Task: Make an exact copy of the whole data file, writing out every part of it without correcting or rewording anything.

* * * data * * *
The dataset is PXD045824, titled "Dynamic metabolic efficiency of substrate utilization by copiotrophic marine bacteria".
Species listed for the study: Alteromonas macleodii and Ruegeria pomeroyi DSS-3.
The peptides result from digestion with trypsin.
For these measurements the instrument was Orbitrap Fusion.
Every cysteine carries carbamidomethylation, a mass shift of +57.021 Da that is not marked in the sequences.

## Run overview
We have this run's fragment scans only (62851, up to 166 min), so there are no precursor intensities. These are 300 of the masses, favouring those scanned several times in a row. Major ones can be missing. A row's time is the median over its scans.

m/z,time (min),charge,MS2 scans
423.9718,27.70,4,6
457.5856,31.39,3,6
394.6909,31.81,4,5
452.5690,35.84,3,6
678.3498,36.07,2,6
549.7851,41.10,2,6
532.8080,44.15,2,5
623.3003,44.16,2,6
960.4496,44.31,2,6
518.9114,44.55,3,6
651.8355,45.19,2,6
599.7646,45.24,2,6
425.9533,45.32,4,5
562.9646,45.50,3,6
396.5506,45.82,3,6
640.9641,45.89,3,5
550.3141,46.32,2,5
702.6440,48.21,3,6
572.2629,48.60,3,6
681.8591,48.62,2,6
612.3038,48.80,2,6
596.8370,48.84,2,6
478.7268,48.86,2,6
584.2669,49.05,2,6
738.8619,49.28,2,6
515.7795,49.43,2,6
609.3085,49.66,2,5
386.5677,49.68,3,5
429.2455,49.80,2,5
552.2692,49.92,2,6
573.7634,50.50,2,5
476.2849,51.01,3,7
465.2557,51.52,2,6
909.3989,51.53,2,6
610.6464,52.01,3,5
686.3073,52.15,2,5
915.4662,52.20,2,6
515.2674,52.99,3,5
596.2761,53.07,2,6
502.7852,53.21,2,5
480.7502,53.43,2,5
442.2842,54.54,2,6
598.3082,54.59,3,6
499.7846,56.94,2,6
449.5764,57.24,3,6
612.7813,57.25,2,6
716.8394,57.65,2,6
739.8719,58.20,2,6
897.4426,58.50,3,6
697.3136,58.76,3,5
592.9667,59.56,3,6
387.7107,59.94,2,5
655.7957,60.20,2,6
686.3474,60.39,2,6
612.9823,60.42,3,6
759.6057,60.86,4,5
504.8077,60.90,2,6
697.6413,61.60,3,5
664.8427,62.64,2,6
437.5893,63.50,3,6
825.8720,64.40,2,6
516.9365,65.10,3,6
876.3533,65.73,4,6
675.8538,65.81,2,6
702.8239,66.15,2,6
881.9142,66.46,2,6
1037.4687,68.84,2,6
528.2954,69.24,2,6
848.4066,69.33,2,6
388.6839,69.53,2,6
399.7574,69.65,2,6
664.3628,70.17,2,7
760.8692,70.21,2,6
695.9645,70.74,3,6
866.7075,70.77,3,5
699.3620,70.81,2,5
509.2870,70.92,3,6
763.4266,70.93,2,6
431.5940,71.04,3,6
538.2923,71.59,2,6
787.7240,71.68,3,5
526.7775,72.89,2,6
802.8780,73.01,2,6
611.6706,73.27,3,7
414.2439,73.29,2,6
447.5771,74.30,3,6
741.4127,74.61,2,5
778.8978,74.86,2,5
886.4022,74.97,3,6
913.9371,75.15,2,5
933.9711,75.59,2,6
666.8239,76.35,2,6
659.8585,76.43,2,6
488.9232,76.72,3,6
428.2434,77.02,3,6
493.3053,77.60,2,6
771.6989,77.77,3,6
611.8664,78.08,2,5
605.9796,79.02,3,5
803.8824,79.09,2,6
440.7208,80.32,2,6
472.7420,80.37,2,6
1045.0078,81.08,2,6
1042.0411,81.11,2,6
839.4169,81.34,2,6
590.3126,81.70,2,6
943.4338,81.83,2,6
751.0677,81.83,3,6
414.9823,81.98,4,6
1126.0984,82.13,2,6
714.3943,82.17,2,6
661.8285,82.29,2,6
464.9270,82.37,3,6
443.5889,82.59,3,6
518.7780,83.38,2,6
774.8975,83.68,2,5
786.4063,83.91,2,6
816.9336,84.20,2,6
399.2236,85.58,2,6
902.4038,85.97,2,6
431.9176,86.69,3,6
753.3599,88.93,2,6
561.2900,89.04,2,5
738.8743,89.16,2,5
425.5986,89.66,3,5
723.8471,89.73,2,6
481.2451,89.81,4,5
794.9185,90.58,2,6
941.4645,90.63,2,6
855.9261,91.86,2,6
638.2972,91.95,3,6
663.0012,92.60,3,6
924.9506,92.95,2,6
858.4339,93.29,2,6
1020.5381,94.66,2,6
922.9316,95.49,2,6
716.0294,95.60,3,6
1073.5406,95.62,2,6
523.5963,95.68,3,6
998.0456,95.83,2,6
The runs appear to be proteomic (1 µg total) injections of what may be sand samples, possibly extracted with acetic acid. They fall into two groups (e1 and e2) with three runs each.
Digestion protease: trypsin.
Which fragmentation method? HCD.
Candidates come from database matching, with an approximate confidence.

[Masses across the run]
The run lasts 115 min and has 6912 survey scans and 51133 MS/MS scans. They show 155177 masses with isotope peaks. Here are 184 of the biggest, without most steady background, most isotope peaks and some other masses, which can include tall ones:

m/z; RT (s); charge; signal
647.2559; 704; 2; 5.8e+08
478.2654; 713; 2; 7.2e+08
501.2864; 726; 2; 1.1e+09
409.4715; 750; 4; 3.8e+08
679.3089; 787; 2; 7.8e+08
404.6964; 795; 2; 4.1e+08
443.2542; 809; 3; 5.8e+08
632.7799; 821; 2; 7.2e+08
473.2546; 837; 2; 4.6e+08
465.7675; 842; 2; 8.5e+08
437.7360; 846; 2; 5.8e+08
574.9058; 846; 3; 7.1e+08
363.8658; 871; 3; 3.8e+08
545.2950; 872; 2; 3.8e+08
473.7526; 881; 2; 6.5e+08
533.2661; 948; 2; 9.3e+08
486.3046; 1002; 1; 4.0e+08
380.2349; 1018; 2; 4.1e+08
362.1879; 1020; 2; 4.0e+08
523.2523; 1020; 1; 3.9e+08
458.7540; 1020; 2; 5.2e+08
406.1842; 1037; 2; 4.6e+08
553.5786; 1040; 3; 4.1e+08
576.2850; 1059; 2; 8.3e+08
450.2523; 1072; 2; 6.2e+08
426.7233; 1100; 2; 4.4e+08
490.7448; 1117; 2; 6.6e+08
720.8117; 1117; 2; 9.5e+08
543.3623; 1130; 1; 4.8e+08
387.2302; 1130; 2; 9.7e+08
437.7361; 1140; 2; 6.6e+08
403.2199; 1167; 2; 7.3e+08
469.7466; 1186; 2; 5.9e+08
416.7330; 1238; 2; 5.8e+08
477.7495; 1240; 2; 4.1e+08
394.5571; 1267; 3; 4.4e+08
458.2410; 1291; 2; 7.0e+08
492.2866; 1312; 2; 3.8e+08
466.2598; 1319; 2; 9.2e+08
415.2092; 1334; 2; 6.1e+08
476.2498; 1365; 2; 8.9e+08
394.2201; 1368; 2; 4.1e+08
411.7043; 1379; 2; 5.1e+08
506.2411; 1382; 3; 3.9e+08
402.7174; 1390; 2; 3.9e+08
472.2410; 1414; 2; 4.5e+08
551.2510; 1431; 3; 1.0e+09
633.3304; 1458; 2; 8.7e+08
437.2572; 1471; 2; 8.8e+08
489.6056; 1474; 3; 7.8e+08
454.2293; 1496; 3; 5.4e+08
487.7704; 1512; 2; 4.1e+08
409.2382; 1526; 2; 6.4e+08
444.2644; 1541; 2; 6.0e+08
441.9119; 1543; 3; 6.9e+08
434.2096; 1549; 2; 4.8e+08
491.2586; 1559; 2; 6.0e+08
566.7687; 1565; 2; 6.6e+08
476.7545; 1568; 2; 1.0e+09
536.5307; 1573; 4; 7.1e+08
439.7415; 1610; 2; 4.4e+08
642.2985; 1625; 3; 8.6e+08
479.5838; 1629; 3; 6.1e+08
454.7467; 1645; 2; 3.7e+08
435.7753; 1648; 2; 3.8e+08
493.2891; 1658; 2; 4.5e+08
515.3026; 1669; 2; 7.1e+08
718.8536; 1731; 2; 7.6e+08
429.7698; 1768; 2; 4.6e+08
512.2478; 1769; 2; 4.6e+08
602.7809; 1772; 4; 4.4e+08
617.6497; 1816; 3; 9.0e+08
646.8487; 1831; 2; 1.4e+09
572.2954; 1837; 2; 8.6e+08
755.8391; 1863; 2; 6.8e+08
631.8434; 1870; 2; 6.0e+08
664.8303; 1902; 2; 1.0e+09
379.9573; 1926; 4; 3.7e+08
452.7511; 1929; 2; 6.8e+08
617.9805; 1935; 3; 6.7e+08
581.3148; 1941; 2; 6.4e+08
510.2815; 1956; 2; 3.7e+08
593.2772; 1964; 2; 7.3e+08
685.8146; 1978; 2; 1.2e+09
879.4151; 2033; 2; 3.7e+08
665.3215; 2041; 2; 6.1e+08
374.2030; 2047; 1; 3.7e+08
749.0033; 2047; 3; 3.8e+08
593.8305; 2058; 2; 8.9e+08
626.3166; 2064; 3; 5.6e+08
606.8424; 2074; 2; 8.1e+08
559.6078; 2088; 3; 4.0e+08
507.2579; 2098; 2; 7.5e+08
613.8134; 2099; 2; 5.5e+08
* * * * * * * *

The dataset is PXD045824, titled "Dynamic metabolic efficiency of substrate utilization by copiotrophic marine bacteria".
Species listed for the study: Alteromonas macleodii and Ruegeria pomeroyi DSS-3.
The peptides result from digestion with trypsin.
For these measurements the instrument was Orbitrap Fusion.
Every cysteine carries carbamidomethylation, a mass shift of +57.021 Da that is not marked in the sequences.

## Run overview
We have this run's fragment scans only (62851, up to 166 min), so there are no precursor intensities. These are 300 of the masses, favouring those scanned several times in a row. Major ones can be missing. A row's time is the median over its scans.

m/z,time (min),charge,MS2 scans
423.9718,27.70,4,6
457.5856,31.39,3,6
394.6909,31.81,4,5
452.5690,35.84,3,6
678.3498,36.07,2,6
549.7851,41.10,2,6
532.8080,44.15,2,5
623.3003,44.16,2,6
960.4496,44.31,2,6
518.9114,44.55,3,6
651.8355,45.19,2,6
599.7646,45.24,2,6
425.9533,45.32,4,5
562.9646,45.50,3,6
396.5506,45.82,3,6
640.9641,45.89,3,5
550.3141,46.32,2,5
702.6440,48.21,3,6
572.2629,48.60,3,6
681.8591,48.62,2,6
612.3038,48.80,2,6
596.8370,48.84,2,6
478.7268,48.86,2,6
584.2669,49.05,2,6
738.8619,49.28,2,6
515.7795,49.43,2,6
609.3085,49.66,2,5
386.5677,49.68,3,5
429.2455,49.80,2,5
552.2692,49.92,2,6
573.7634,50.50,2,5
476.2849,51.01,3,7
465.2557,51.52,2,6
909.3989,51.53,2,6
610.6464,52.01,3,5
686.3073,52.15,2,5
915.4662,52.20,2,6
515.2674,52.99,3,5
596.2761,53.07,2,6
502.7852,53.21,2,5
480.7502,53.43,2,5
442.2842,54.54,2,6
598.3082,54.59,3,6
499.7846,56.94,2,6
449.5764,57.24,3,6
612.7813,57.25,2,6
716.8394,57.65,2,6
739.8719,58.20,2,6
897.4426,58.50,3,6
697.3136,58.76,3,5
592.9667,59.56,3,6
387.7107,59.94,2,5
655.7957,60.20,2,6
686.3474,60.39,2,6
612.9823,60.42,3,6
759.6057,60.86,4,5
504.8077,60.90,2,6
697.6413,61.60,3,5
664.8427,62.64,2,6
437.5893,63.50,3,6
825.8720,64.40,2,6
516.9365,65.10,3,6
876.3533,65.73,4,6
675.8538,65.81,2,6
702.8239,66.15,2,6
881.9142,66.46,2,6
1037.4687,68.84,2,6
528.2954,69.24,2,6
848.4066,69.33,2,6
388.6839,69.53,2,6
399.7574,69.65,2,6
664.3628,70.17,2,7
760.8692,70.21,2,6
695.9645,70.74,3,6
866.7075,70.77,3,5
699.3620,70.81,2,5
509.2870,70.92,3,6
763.4266,70.93,2,6
431.5940,71.04,3,6
538.2923,71.59,2,6
787.7240,71.68,3,5
526.7775,72.89,2,6
802.8780,73.01,2,6
611.6706,73.27,3,7
414.2439,73.29,2,6
447.5771,74.30,3,6
741.4127,74.61,2,5
778.8978,74.86,2,5
886.4022,74.97,3,6
913.9371,75.15,2,5
933.9711,75.59,2,6
666.8239,76.35,2,6
659.8585,76.43,2,6
488.9232,76.72,3,6
428.2434,77.02,3,6
493.3053,77.60,2,6
771.6989,77.77,3,6
611.8664,78.08,2,5
605.9796,79.02,3,5
803.8824,79.09,2,6
440.7208,80.32,2,6
472.7420,80.37,2,6
1045.0078,81.08,2,6
1042.0411,81.11,2,6
839.4169,81.34,2,6
590.3126,81.70,2,6
943.4338,81.83,2,6
751.0677,81.83,3,6
414.9823,81.98,4,6
1126.0984,82.13,2,6
714.3943,82.17,2,6
661.8285,82.29,2,6
464.9270,82.37,3,6
443.5889,82.59,3,6
518.7780,83.38,2,6
774.8975,83.68,2,5
786.4063,83.91,2,6
816.9336,84.20,2,6
399.2236,85.58,2,6
902.4038,85.97,2,6
431.9176,86.69,3,6
753.3599,88.93,2,6
561.2900,89.04,2,5
738.8743,89.16,2,5
425.5986,89.66,3,5
723.8471,89.73,2,6
481.2451,89.81,4,5
794.9185,90.58,2,6
941.4645,90.63,2,6
855.9261,91.86,2,6
638.2972,91.95,3,6
663.0012,92.60,3,6
924.9506,92.95,2,6
858.4339,93.29,2,6
1020.5381,94.66,2,6
922.9316,95.49,2,6
716.0294,95.60,3,6
1073.5406,95.62,2,6
523.5963,95.68,3,6
998.0456,95.83,2,6
The runs appear to be proteomic (1 µg total) injections of what may be sand samples, possibly extracted with acetic acid. They fall into two groups (e1 and e2) with three runs each.
Digestion protease: trypsin.
Which fragmentation method? HCD.
Candidates come from database matching, with an approximate confidence.

[Masses across the run]
The run lasts 115 min and has 6912 survey scans and 51133 MS/MS scans. They show 155177 masses with isotope peaks. Here are 184 of the biggest, without most steady background, most isotope peaks and some other masses, which can include tall ones:

m/z; RT (s); charge; signal
647.2559; 704; 2; 5.8e+08
478.2654; 713; 2; 7.2e+08
501.2864; 726; 2; 1.1e+09
409.4715; 750; 4; 3.8e+08
679.3089; 787; 2; 7.8e+08
404.6964; 795; 2; 4.1e+08
443.2542; 809; 3; 5.8e+08
632.7799; 821; 2; 7.2e+08
473.2546; 837; 2; 4.6e+08
465.7675; 842; 2; 8.5e+08
437.7360; 846; 2; 5.8e+08
574.9058; 846; 3; 7.1e+08
363.8658; 871; 3; 3.8e+08
545.2950; 872; 2; 3.8e+08
473.7526; 881; 2; 6.5e+08
533.2661; 948; 2; 9.3e+08
486.3046; 1002; 1; 4.0e+08
380.2349; 1018; 2; 4.1e+08
362.1879; 1020; 2; 4.0e+08
523.2523; 1020; 1; 3.9e+08
458.7540; 1020; 2; 5.2e+08
406.1842; 1037; 2; 4.6e+08
553.5786; 1040; 3; 4.1e+08
576.2850; 1059; 2; 8.3e+08
450.2523; 1072; 2; 6.2e+08
426.7233; 1100; 2; 4.4e+08
490.7448; 1117; 2; 6.6e+08
720.8117; 1117; 2; 9.5e+08
543.3623; 1130; 1; 4.8e+08
387.2302; 1130; 2; 9.7e+08
437.7361; 1140; 2; 6.6e+08
403.2199; 1167; 2; 7.3e+08
469.7466; 1186; 2; 5.9e+08
416.7330; 1238; 2; 5.8e+08
477.7495; 1240; 2; 4.1e+08
394.5571; 1267; 3; 4.4e+08
458.2410; 1291; 2; 7.0e+08
492.2866; 1312; 2; 3.8e+08
466.2598; 1319; 2; 9.2e+08
415.2092; 1334; 2; 6.1e+08
476.2498; 1365; 2; 8.9e+08
394.2201; 1368; 2; 4.1e+08
411.7043; 1379; 2; 5.1e+08
506.2411; 1382; 3; 3.9e+08
402.7174; 1390; 2; 3.9e+08
472.2410; 1414; 2; 4.5e+08
551.2510; 1431; 3; 1.0e+09
633.3304; 1458; 2; 8.7e+08
437.2572; 1471; 2; 8.8e+08
489.6056; 1474; 3; 7.8e+08
454.2293; 1496; 3; 5.4e+08
487.7704; 1512; 2; 4.1e+08
409.2382; 1526; 2; 6.4e+08
444.2644; 1541; 2; 6.0e+08
441.9119; 1543; 3; 6.9e+08
434.2096; 1549; 2; 4.8e+08
491.2586; 1559; 2; 6.0e+08
566.7687; 1565; 2; 6.6e+08
476.7545; 1568; 2; 1.0e+09
536.5307; 1573; 4; 7.1e+08
439.7415; 1610; 2; 4.4e+08
642.2985; 1625; 3; 8.6e+08
479.5838; 1629; 3; 6.1e+08
454.7467; 1645; 2; 3.7e+08
435.7753; 1648; 2; 3.8e+08
493.2891; 1658; 2; 4.5e+08
515.3026; 1669; 2; 7.1e+08
718.8536; 1731; 2; 7.6e+08
429.7698; 1768; 2; 4.6e+08
512.2478; 1769; 2; 4.6e+08
602.7809; 1772; 4; 4.4e+08
617.6497; 1816; 3; 9.0e+08
646.8487; 1831; 2; 1.4e+09
572.2954; 1837; 2; 8.6e+08
755.8391; 1863; 2; 6.8e+08
631.8434; 1870; 2; 6.0e+08
664.8303; 1902; 2; 1.0e+09
379.9573; 1926; 4; 3.7e+08
452.7511; 1929; 2; 6.8e+08
617.9805; 1935; 3; 6.7e+08
581.3148; 1941; 2; 6.4e+08
510.2815; 1956; 2; 3.7e+08
593.2772; 1964; 2; 7.3e+08
685.8146; 1978; 2; 1.2e+09
879.4151; 2033; 2; 3.7e+08
665.3215; 2041; 2; 6.1e+08
374.2030; 2047; 1; 3.7e+08
749.0033; 2047; 3; 3.8e+08
593.8305; 2058; 2; 8.9e+08
626.3166; 2064; 3; 5.6e+08
606.8424; 2074; 2; 8.1e+08
559.6078; 2088; 3; 4.0e+08
507.2579; 2098; 2; 7.5e+08
613.8134; 2099; 2; 5.5e+08